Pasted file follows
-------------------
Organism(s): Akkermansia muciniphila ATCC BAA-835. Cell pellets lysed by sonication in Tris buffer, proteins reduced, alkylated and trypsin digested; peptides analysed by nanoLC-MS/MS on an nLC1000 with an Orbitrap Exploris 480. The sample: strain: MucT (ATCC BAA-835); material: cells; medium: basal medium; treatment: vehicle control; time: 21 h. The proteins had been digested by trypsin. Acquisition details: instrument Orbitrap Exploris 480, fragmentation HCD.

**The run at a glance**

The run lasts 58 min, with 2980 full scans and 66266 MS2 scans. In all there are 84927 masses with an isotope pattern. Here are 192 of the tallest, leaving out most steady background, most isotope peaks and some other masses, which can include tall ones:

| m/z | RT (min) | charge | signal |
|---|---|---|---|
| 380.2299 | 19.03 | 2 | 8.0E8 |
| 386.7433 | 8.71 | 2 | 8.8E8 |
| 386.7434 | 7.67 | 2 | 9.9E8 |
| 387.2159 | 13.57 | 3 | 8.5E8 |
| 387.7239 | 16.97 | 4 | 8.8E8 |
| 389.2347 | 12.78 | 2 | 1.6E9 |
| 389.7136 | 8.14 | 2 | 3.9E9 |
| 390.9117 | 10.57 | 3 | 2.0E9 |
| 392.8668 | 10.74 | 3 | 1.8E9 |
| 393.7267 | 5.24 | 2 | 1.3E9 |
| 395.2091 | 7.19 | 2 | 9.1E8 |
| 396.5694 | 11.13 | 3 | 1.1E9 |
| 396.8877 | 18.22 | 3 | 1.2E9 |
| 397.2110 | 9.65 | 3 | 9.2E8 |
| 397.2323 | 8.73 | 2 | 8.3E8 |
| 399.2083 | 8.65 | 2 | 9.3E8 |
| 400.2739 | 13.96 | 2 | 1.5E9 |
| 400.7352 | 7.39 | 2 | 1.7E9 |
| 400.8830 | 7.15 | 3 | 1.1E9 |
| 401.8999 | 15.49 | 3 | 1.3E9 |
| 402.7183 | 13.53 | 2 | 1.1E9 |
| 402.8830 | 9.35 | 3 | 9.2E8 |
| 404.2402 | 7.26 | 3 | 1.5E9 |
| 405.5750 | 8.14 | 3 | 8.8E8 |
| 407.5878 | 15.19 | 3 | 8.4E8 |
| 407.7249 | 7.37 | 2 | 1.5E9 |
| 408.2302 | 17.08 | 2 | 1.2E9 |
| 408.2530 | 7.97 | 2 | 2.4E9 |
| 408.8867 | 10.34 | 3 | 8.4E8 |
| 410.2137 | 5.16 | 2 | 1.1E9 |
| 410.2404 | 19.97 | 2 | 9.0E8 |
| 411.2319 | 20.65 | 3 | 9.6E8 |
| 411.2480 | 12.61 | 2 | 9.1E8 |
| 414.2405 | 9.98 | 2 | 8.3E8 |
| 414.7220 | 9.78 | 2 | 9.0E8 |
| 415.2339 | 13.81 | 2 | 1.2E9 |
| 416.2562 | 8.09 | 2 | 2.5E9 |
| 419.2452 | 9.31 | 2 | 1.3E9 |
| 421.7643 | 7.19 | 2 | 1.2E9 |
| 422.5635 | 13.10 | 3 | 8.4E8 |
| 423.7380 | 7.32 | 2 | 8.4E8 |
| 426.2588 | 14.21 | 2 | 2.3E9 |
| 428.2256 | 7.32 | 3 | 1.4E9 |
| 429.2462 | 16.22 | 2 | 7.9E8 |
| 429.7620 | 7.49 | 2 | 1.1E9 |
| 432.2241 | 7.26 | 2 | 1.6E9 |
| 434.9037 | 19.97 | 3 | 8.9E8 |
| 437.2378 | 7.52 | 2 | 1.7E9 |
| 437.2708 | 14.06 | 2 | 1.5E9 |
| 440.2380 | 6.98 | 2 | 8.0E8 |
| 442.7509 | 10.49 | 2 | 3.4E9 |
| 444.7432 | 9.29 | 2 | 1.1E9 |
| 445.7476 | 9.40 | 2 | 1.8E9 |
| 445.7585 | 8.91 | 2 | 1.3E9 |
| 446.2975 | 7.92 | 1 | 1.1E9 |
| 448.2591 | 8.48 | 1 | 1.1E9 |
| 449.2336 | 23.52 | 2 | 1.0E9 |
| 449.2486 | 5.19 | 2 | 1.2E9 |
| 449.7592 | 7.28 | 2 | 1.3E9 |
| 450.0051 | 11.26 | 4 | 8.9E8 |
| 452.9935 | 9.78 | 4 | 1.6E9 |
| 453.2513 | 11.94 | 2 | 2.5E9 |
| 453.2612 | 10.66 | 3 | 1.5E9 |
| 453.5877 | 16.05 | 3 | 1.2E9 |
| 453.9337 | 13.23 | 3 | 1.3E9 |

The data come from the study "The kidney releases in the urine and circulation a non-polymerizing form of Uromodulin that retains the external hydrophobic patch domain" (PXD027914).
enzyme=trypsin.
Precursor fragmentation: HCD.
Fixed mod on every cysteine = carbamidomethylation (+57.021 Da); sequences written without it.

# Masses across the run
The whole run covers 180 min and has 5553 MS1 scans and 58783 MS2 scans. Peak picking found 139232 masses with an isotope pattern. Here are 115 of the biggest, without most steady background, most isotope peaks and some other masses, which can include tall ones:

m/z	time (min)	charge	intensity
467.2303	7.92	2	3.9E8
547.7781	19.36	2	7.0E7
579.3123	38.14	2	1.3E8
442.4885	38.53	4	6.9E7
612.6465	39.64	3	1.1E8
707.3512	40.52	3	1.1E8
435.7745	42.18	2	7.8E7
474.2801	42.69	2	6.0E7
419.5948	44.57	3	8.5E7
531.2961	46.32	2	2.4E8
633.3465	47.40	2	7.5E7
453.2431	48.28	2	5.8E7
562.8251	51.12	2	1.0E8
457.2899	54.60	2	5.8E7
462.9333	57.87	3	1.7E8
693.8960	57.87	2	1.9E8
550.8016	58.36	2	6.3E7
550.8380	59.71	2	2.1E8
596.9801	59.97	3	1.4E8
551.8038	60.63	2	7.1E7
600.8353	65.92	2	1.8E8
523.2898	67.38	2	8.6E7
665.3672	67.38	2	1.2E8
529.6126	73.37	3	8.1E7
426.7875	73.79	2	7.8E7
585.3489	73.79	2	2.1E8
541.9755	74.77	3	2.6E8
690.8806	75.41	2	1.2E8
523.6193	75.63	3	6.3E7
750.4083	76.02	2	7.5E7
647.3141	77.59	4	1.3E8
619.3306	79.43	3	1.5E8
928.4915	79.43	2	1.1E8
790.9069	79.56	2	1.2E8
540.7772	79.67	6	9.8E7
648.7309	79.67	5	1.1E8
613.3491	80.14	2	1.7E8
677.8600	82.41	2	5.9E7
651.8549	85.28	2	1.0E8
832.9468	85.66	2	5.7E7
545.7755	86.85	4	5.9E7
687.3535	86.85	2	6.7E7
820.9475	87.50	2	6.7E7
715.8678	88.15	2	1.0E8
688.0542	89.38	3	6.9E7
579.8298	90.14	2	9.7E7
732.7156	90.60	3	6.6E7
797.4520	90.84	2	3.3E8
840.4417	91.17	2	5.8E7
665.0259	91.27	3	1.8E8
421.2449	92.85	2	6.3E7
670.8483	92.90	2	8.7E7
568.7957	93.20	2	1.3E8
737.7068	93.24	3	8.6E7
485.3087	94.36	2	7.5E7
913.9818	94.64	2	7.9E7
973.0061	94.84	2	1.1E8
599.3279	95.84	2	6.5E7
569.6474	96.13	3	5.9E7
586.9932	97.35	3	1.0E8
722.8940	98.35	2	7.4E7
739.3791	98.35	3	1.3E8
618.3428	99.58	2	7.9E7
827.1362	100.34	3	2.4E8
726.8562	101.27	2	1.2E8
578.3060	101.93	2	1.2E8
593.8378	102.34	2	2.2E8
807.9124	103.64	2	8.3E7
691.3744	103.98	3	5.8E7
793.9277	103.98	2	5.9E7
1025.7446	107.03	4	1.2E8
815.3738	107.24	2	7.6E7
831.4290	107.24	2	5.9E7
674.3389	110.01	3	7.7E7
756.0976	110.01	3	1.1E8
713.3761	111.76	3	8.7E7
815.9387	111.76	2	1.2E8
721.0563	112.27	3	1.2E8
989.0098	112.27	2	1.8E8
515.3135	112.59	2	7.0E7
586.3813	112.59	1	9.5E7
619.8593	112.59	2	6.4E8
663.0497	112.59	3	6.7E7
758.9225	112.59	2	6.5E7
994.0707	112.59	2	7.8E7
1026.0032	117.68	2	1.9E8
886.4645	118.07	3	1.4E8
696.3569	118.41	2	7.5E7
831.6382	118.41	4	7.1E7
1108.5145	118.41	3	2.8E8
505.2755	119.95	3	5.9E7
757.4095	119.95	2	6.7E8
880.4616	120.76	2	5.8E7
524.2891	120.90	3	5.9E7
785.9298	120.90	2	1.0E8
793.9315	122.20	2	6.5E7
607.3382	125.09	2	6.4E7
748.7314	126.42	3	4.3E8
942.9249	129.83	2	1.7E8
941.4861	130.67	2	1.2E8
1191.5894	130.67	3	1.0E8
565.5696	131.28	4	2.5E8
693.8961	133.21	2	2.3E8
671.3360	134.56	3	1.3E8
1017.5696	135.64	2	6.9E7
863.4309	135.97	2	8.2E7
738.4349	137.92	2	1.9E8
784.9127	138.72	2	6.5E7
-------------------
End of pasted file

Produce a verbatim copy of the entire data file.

Organism(s): Akkermansia muciniphila ATCC BAA-835. Cell pellets lysed by sonication in Tris buffer, proteins reduced, alkylated and trypsin digested; peptides analysed by nanoLC-MS/MS on an nLC1000 with an Orbitrap Exploris 480. The sample: strain: MucT (ATCC BAA-835); material: cells; medium: basal medium; treatment: vehicle control; time: 21 h. The proteins had been digested by trypsin. Acquisition details: instrument Orbitrap Exploris 480, fragmentation HCD.

**The run at a glance**

The run lasts 58 min, with 2980 full scans and 66266 MS2 scans. In all there are 84927 masses with an isotope pattern. Here are 192 of the tallest, leaving out most steady background, most isotope peaks and some other masses, which can include tall ones:

| m/z | RT (min) | charge | signal |
|---|---|---|---|
| 380.2299 | 19.03 | 2 | 8.0E8 |
| 386.7433 | 8.71 | 2 | 8.8E8 |
| 386.7434 | 7.67 | 2 | 9.9E8 |
| 387.2159 | 13.57 | 3 | 8.5E8 |
| 387.7239 | 16.97 | 4 | 8.8E8 |
| 389.2347 | 12.78 | 2 | 1.6E9 |
| 389.7136 | 8.14 | 2 | 3.9E9 |
| 390.9117 | 10.57 | 3 | 2.0E9 |
| 392.8668 | 10.74 | 3 | 1.8E9 |
| 393.7267 | 5.24 | 2 | 1.3E9 |
| 395.2091 | 7.19 | 2 | 9.1E8 |
| 396.5694 | 11.13 | 3 | 1.1E9 |
| 396.8877 | 18.22 | 3 | 1.2E9 |
| 397.2110 | 9.65 | 3 | 9.2E8 |
| 397.2323 | 8.73 | 2 | 8.3E8 |
| 399.2083 | 8.65 | 2 | 9.3E8 |
| 400.2739 | 13.96 | 2 | 1.5E9 |
| 400.7352 | 7.39 | 2 | 1.7E9 |
| 400.8830 | 7.15 | 3 | 1.1E9 |
| 401.8999 | 15.49 | 3 | 1.3E9 |
| 402.7183 | 13.53 | 2 | 1.1E9 |
| 402.8830 | 9.35 | 3 | 9.2E8 |
| 404.2402 | 7.26 | 3 | 1.5E9 |
| 405.5750 | 8.14 | 3 | 8.8E8 |
| 407.5878 | 15.19 | 3 | 8.4E8 |
| 407.7249 | 7.37 | 2 | 1.5E9 |
| 408.2302 | 17.08 | 2 | 1.2E9 |
| 408.2530 | 7.97 | 2 | 2.4E9 |
| 408.8867 | 10.34 | 3 | 8.4E8 |
| 410.2137 | 5.16 | 2 | 1.1E9 |
| 410.2404 | 19.97 | 2 | 9.0E8 |
| 411.2319 | 20.65 | 3 | 9.6E8 |
| 411.2480 | 12.61 | 2 | 9.1E8 |
| 414.2405 | 9.98 | 2 | 8.3E8 |
| 414.7220 | 9.78 | 2 | 9.0E8 |
| 415.2339 | 13.81 | 2 | 1.2E9 |
| 416.2562 | 8.09 | 2 | 2.5E9 |
| 419.2452 | 9.31 | 2 | 1.3E9 |
| 421.7643 | 7.19 | 2 | 1.2E9 |
| 422.5635 | 13.10 | 3 | 8.4E8 |
| 423.7380 | 7.32 | 2 | 8.4E8 |
| 426.2588 | 14.21 | 2 | 2.3E9 |
| 428.2256 | 7.32 | 3 | 1.4E9 |
| 429.2462 | 16.22 | 2 | 7.9E8 |
| 429.7620 | 7.49 | 2 | 1.1E9 |
| 432.2241 | 7.26 | 2 | 1.6E9 |
| 434.9037 | 19.97 | 3 | 8.9E8 |
| 437.2378 | 7.52 | 2 | 1.7E9 |
| 437.2708 | 14.06 | 2 | 1.5E9 |
| 440.2380 | 6.98 | 2 | 8.0E8 |
| 442.7509 | 10.49 | 2 | 3.4E9 |
| 444.7432 | 9.29 | 2 | 1.1E9 |
| 445.7476 | 9.40 | 2 | 1.8E9 |
| 445.7585 | 8.91 | 2 | 1.3E9 |
| 446.2975 | 7.92 | 1 | 1.1E9 |
| 448.2591 | 8.48 | 1 | 1.1E9 |
| 449.2336 | 23.52 | 2 | 1.0E9 |
| 449.2486 | 5.19 | 2 | 1.2E9 |
| 449.7592 | 7.28 | 2 | 1.3E9 |
| 450.0051 | 11.26 | 4 | 8.9E8 |
| 452.9935 | 9.78 | 4 | 1.6E9 |
| 453.2513 | 11.94 | 2 | 2.5E9 |
| 453.2612 | 10.66 | 3 | 1.5E9 |
| 453.5877 | 16.05 | 3 | 1.2E9 |
| 453.9337 | 13.23 | 3 | 1.3E9 |

The data come from the study "The kidney releases in the urine and circulation a non-polymerizing form of Uromodulin that retains the external hydrophobic patch domain" (PXD027914).
enzyme=trypsin.
Precursor fragmentation: HCD.
Fixed mod on every cysteine = carbamidomethylation (+57.021 Da); sequences written without it.

# Masses across the run
The whole run covers 180 min and has 5553 MS1 scans and 58783 MS2 scans. Peak picking found 139232 masses with an isotope pattern. Here are 115 of the biggest, without most steady background, most isotope peaks and some other masses, which can include tall ones:

m/z	time (min)	charge	intensity
467.2303	7.92	2	3.9E8
547.7781	19.36	2	7.0E7
579.3123	38.14	2	1.3E8
442.4885	38.53	4	6.9E7
612.6465	39.64	3	1.1E8
707.3512	40.52	3	1.1E8
435.7745	42.18	2	7.8E7
474.2801	42.69	2	6.0E7
419.5948	44.57	3	8.5E7
531.2961	46.32	2	2.4E8
633.3465	47.40	2	7.5E7
453.2431	48.28	2	5.8E7
562.8251	51.12	2	1.0E8
457.2899	54.60	2	5.8E7
462.9333	57.87	3	1.7E8
693.8960	57.87	2	1.9E8
550.8016	58.36	2	6.3E7
550.8380	59.71	2	2.1E8
596.9801	59.97	3	1.4E8
551.8038	60.63	2	7.1E7
600.8353	65.92	2	1.8E8
523.2898	67.38	2	8.6E7
665.3672	67.38	2	1.2E8
529.6126	73.37	3	8.1E7
426.7875	73.79	2	7.8E7
585.3489	73.79	2	2.1E8
541.9755	74.77	3	2.6E8
690.8806	75.41	2	1.2E8
523.6193	75.63	3	6.3E7
750.4083	76.02	2	7.5E7
647.3141	77.59	4	1.3E8
619.3306	79.43	3	1.5E8
928.4915	79.43	2	1.1E8
790.9069	79.56	2	1.2E8
540.7772	79.67	6	9.8E7
648.7309	79.67	5	1.1E8
613.3491	80.14	2	1.7E8
677.8600	82.41	2	5.9E7
651.8549	85.28	2	1.0E8
832.9468	85.66	2	5.7E7
545.7755	86.85	4	5.9E7
687.3535	86.85	2	6.7E7
820.9475	87.50	2	6.7E7
715.8678	88.15	2	1.0E8
688.0542	89.38	3	6.9E7
579.8298	90.14	2	9.7E7
732.7156	90.60	3	6.6E7
797.4520	90.84	2	3.3E8
840.4417	91.17	2	5.8E7
665.0259	91.27	3	1.8E8
421.2449	92.85	2	6.3E7
670.8483	92.90	2	8.7E7
568.7957	93.20	2	1.3E8
737.7068	93.24	3	8.6E7
485.3087	94.36	2	7.5E7
913.9818	94.64	2	7.9E7
973.0061	94.84	2	1.1E8
599.3279	95.84	2	6.5E7
569.6474	96.13	3	5.9E7
586.9932	97.35	3	1.0E8
722.8940	98.35	2	7.4E7
739.3791	98.35	3	1.3E8
618.3428	99.58	2	7.9E7
827.1362	100.34	3	2.4E8
726.8562	101.27	2	1.2E8
578.3060	101.93	2	1.2E8
593.8378	102.34	2	2.2E8
807.9124	103.64	2	8.3E7
691.3744	103.98	3	5.8E7
793.9277	103.98	2	5.9E7
1025.7446	107.03	4	1.2E8
815.3738	107.24	2	7.6E7
831.4290	107.24	2	5.9E7
674.3389	110.01	3	7.7E7
756.0976	110.01	3	1.1E8
713.3761	111.76	3	8.7E7
815.9387	111.76	2	1.2E8
721.0563	112.27	3	1.2E8
989.0098	112.27	2	1.8E8
515.3135	112.59	2	7.0E7
586.3813	112.59	1	9.5E7
619.8593	112.59	2	6.4E8
663.0497	112.59	3	6.7E7
758.9225	112.59	2	6.5E7
994.0707	112.59	2	7.8E7
1026.0032	117.68	2	1.9E8
886.4645	118.07	3	1.4E8
696.3569	118.41	2	7.5E7
831.6382	118.41	4	7.1E7
1108.5145	118.41	3	2.8E8
505.2755	119.95	3	5.9E7
757.4095	119.95	2	6.7E8
880.4616	120.76	2	5.8E7
524.2891	120.90	3	5.9E7
785.9298	120.90	2	1.0E8
793.9315	122.20	2	6.5E7
607.3382	125.09	2	6.4E7
748.7314	126.42	3	4.3E8
942.9249	129.83	2	1.7E8
941.4861	130.67	2	1.2E8
1191.5894	130.67	3	1.0E8
565.5696	131.28	4	2.5E8
693.8961	133.21	2	2.3E8
671.3360	134.56	3	1.3E8
1017.5696	135.64	2	6.9E7
863.4309	135.97	2	8.2E7
738.4349	137.92	2	1.9E8
784.9127	138.72	2	6.5E7